“You see that our team is capable of playing with the best team in the league,” added O’Sullivan. “It’s got to give us a little confidence. Nothing’s better than game experiences like that one. Those are situations we’re going to be able to go back to when we face a team of that quality, so there’s a lot to move forward with.”
In fact, the Kings played well enough to hand the Red Wings an embarrassing loss, but the champs pulled out a 4-3 shootout victory.
“We were real close to getting the two points,” O’Sullivan lamented. “It’s disappointing, but at the same time, that’s a really good team and we’re happy with the one point. They’ve got some pretty good players who they can put out for the shootout.”
“I think right now, we’re a little frustrated with how it ended,” O’Sullivan added. “It’s tough not to pull something out of this game and realize that we did a lot of positive things. We have to build on this. We have to continue to grow as a team and continue to improve on the mistakes, understand them. Games like tonight are going to make this team better.”
In a rather similar game, the Kings skated right with the Calgary Flames on November 1, outworking and outplaying the Flames despite losing the game, 3-2.
“That was a good hockey game tonight, we played very well,” said Murray. “We played, maybe, from the dots to the boards, as good as we’ve played this year with competitive play, coming up with pucks.”
“We’re starting to figure out and understand the importance of that kind of an effort,” added Murray. “The way to be competitive every night are these little things you have to do along the boards.”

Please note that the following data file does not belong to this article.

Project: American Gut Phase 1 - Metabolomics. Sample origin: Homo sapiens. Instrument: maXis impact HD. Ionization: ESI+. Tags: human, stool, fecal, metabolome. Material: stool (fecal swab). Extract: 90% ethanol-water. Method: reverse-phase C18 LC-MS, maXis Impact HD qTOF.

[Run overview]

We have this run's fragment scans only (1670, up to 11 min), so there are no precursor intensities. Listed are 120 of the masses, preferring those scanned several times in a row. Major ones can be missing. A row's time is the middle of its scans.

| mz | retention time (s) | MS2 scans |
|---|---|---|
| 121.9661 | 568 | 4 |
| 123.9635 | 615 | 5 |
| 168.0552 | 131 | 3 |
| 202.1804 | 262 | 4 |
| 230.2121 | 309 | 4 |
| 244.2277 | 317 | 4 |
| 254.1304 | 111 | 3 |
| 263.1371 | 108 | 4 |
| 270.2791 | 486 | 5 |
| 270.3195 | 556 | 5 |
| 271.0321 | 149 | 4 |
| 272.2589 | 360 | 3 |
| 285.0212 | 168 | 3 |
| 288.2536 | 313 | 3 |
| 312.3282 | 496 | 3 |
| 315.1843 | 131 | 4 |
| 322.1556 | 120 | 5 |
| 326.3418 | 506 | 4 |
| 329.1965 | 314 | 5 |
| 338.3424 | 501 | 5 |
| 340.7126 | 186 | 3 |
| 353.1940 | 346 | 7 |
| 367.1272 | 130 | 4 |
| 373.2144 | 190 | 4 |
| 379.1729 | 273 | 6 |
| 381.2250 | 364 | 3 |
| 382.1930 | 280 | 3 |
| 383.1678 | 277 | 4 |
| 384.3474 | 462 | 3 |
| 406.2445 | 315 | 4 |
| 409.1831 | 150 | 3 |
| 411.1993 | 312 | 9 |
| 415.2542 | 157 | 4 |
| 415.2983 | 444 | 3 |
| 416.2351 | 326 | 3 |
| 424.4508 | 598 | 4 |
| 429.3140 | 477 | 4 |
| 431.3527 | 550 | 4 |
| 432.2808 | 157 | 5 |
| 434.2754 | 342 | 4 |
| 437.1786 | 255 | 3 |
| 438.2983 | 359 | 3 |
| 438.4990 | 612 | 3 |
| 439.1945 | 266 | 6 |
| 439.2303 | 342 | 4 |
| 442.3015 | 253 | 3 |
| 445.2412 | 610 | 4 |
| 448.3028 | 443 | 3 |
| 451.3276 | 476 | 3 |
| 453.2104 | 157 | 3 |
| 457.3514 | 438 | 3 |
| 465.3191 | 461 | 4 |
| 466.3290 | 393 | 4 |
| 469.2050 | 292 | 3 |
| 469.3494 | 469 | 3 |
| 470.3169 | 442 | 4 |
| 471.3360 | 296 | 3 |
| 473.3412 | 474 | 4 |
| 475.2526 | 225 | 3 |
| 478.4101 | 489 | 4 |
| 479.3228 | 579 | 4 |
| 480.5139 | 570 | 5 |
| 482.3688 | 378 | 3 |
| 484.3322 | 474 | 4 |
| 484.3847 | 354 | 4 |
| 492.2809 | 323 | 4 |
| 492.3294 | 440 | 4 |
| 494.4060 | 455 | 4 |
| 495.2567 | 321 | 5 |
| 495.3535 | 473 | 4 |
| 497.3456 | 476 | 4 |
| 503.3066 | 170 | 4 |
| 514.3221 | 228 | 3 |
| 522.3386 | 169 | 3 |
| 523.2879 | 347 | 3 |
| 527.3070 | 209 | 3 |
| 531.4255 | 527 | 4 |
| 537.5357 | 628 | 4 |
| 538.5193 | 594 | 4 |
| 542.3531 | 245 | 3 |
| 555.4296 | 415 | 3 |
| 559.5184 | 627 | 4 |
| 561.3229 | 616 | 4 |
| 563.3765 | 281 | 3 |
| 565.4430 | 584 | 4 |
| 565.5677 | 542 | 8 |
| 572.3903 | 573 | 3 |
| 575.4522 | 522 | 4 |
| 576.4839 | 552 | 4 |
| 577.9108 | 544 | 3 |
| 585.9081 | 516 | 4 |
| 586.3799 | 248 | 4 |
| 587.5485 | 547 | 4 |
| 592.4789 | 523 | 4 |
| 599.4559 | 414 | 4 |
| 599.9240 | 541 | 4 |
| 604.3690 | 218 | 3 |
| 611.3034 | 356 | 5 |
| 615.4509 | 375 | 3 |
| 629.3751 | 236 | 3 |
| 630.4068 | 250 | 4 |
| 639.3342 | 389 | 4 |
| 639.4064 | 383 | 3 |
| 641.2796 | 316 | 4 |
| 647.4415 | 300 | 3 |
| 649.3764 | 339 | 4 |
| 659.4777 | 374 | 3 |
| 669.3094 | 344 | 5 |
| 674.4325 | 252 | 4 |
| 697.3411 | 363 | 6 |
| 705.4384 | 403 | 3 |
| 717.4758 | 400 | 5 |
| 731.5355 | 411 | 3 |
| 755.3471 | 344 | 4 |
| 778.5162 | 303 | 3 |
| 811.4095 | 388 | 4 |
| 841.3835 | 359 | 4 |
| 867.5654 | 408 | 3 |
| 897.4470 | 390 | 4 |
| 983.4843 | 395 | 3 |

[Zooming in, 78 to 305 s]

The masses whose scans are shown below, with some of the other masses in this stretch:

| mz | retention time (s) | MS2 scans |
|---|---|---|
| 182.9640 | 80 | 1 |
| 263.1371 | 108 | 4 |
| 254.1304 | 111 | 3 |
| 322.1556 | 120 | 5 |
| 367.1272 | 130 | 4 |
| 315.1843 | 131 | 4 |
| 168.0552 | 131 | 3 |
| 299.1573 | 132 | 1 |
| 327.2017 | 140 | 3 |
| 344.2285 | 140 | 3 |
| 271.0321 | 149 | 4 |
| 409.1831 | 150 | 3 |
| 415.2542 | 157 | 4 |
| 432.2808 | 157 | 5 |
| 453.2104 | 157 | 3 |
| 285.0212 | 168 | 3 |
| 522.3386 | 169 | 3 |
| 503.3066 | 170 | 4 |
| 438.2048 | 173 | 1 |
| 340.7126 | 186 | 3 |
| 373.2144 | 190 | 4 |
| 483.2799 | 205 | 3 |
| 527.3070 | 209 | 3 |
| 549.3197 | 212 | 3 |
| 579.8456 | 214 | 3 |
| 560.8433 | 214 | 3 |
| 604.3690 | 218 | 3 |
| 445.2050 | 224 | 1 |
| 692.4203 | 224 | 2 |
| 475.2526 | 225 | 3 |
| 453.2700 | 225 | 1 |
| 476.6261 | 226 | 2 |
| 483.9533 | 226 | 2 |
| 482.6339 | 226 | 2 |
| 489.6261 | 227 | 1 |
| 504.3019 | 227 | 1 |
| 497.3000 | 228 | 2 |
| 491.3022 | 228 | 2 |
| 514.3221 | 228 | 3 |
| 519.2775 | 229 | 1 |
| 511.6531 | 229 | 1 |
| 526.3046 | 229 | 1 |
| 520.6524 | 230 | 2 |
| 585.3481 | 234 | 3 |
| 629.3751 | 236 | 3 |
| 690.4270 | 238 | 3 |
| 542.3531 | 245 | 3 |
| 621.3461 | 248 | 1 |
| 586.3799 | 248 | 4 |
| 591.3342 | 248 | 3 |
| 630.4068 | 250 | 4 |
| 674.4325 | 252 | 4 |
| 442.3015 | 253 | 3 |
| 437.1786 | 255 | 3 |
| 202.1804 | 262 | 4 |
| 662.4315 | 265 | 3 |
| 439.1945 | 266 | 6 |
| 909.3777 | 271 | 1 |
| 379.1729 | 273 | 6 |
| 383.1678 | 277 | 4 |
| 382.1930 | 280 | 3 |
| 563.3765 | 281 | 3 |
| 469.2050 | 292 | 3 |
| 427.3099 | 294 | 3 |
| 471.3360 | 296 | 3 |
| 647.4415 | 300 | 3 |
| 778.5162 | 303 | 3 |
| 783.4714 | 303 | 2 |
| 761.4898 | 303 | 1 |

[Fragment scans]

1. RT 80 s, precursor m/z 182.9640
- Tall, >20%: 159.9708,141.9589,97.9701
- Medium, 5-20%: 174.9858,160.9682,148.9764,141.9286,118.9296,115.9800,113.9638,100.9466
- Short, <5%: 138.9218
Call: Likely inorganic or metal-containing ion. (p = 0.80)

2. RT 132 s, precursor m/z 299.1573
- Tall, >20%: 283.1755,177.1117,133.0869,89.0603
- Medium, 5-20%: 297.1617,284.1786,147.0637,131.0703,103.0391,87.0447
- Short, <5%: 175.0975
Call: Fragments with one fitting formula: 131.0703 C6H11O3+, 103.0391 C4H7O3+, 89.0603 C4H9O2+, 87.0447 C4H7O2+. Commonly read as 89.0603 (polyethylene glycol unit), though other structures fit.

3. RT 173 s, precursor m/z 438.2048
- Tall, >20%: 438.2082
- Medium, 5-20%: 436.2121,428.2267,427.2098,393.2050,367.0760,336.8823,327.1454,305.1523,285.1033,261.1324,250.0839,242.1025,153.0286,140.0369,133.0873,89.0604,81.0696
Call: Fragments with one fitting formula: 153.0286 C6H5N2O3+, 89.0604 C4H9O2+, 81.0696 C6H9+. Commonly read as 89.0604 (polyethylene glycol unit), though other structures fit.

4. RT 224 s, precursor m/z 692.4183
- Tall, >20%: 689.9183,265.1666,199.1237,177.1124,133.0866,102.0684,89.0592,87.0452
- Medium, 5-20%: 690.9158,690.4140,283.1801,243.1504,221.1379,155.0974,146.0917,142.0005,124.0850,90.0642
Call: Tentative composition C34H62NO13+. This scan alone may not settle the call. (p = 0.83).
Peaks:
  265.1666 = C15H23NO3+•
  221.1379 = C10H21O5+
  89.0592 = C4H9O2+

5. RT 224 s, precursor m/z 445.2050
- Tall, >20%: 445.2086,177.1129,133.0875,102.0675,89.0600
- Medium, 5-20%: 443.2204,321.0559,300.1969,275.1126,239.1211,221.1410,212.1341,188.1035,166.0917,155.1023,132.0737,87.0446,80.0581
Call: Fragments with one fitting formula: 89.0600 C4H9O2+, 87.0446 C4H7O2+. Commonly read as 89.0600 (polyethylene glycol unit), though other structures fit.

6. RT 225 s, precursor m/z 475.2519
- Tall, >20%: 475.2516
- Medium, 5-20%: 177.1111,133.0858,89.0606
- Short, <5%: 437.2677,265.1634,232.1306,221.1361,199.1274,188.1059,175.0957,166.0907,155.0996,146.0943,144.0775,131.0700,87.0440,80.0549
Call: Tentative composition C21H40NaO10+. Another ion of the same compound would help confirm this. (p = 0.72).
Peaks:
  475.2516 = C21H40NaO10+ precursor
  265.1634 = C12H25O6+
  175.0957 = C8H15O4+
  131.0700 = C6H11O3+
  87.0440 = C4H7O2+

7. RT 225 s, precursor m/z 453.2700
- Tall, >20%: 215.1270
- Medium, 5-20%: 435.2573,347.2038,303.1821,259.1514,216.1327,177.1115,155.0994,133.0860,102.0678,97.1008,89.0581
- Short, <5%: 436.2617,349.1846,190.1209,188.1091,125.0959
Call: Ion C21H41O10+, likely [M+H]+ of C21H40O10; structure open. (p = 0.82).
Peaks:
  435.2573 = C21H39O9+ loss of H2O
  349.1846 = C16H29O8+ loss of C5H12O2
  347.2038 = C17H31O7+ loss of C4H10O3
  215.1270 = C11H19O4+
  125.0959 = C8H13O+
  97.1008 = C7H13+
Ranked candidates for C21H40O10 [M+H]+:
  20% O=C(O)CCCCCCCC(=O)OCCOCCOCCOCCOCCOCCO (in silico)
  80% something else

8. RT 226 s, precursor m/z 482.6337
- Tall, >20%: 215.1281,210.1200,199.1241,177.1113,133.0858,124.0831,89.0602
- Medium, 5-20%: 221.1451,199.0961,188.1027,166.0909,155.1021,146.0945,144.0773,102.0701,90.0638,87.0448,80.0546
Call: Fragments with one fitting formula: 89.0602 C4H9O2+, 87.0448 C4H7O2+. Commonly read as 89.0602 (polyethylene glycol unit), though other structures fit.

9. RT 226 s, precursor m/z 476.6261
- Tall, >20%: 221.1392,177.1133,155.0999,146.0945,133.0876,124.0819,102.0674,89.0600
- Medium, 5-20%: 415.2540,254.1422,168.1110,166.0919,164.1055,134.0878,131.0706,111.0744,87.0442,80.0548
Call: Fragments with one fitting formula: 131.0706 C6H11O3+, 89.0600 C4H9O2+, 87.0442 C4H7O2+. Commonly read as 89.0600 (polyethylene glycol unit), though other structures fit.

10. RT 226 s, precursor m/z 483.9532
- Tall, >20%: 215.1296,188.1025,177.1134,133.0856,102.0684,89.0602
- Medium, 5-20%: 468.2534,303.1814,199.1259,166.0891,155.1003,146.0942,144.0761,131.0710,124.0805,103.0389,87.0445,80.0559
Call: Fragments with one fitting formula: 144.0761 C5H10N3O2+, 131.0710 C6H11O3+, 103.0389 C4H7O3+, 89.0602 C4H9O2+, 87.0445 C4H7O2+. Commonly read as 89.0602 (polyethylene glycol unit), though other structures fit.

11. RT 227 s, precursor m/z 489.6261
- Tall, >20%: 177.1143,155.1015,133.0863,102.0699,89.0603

His players saw things much the same way.
“I think we played a pretty good game tonight,” said Kings right wing Dustin Brown. “There was one funny goal for them, one on the power play and then we miss one check and it’s three goals on less than twenty shots and [Kings goalie Jason LaBarbera] played pretty good at the same time.”
“It’s one of those games I felt like we should’ve won,” added Brown. “I felt like we dominated the play. It’s a tough loss.”
“We deserved to win that game,” said LaBarbera. [Calgary goaltender Miikka] Kiprusoff stood on his head tonight. It was one of those games where we just couldn’t buy a break and they got one at the end and we just didn’t pull it out.”
After their shootout win over the Kings, the Red Wings left Staples Center impressed.
“I think the coaches have come in and have instilled a system and the guys seem to be buying into it,” said Red Wings defenseman Brad Stuart, who played for the Kings last season until he was sent to Detroit in a trade deadline deal on February 26, 2008. “They’ve got a lot of good, young players and they seem to be responding well to the new coach. It’s a good sign. Their future looks good.”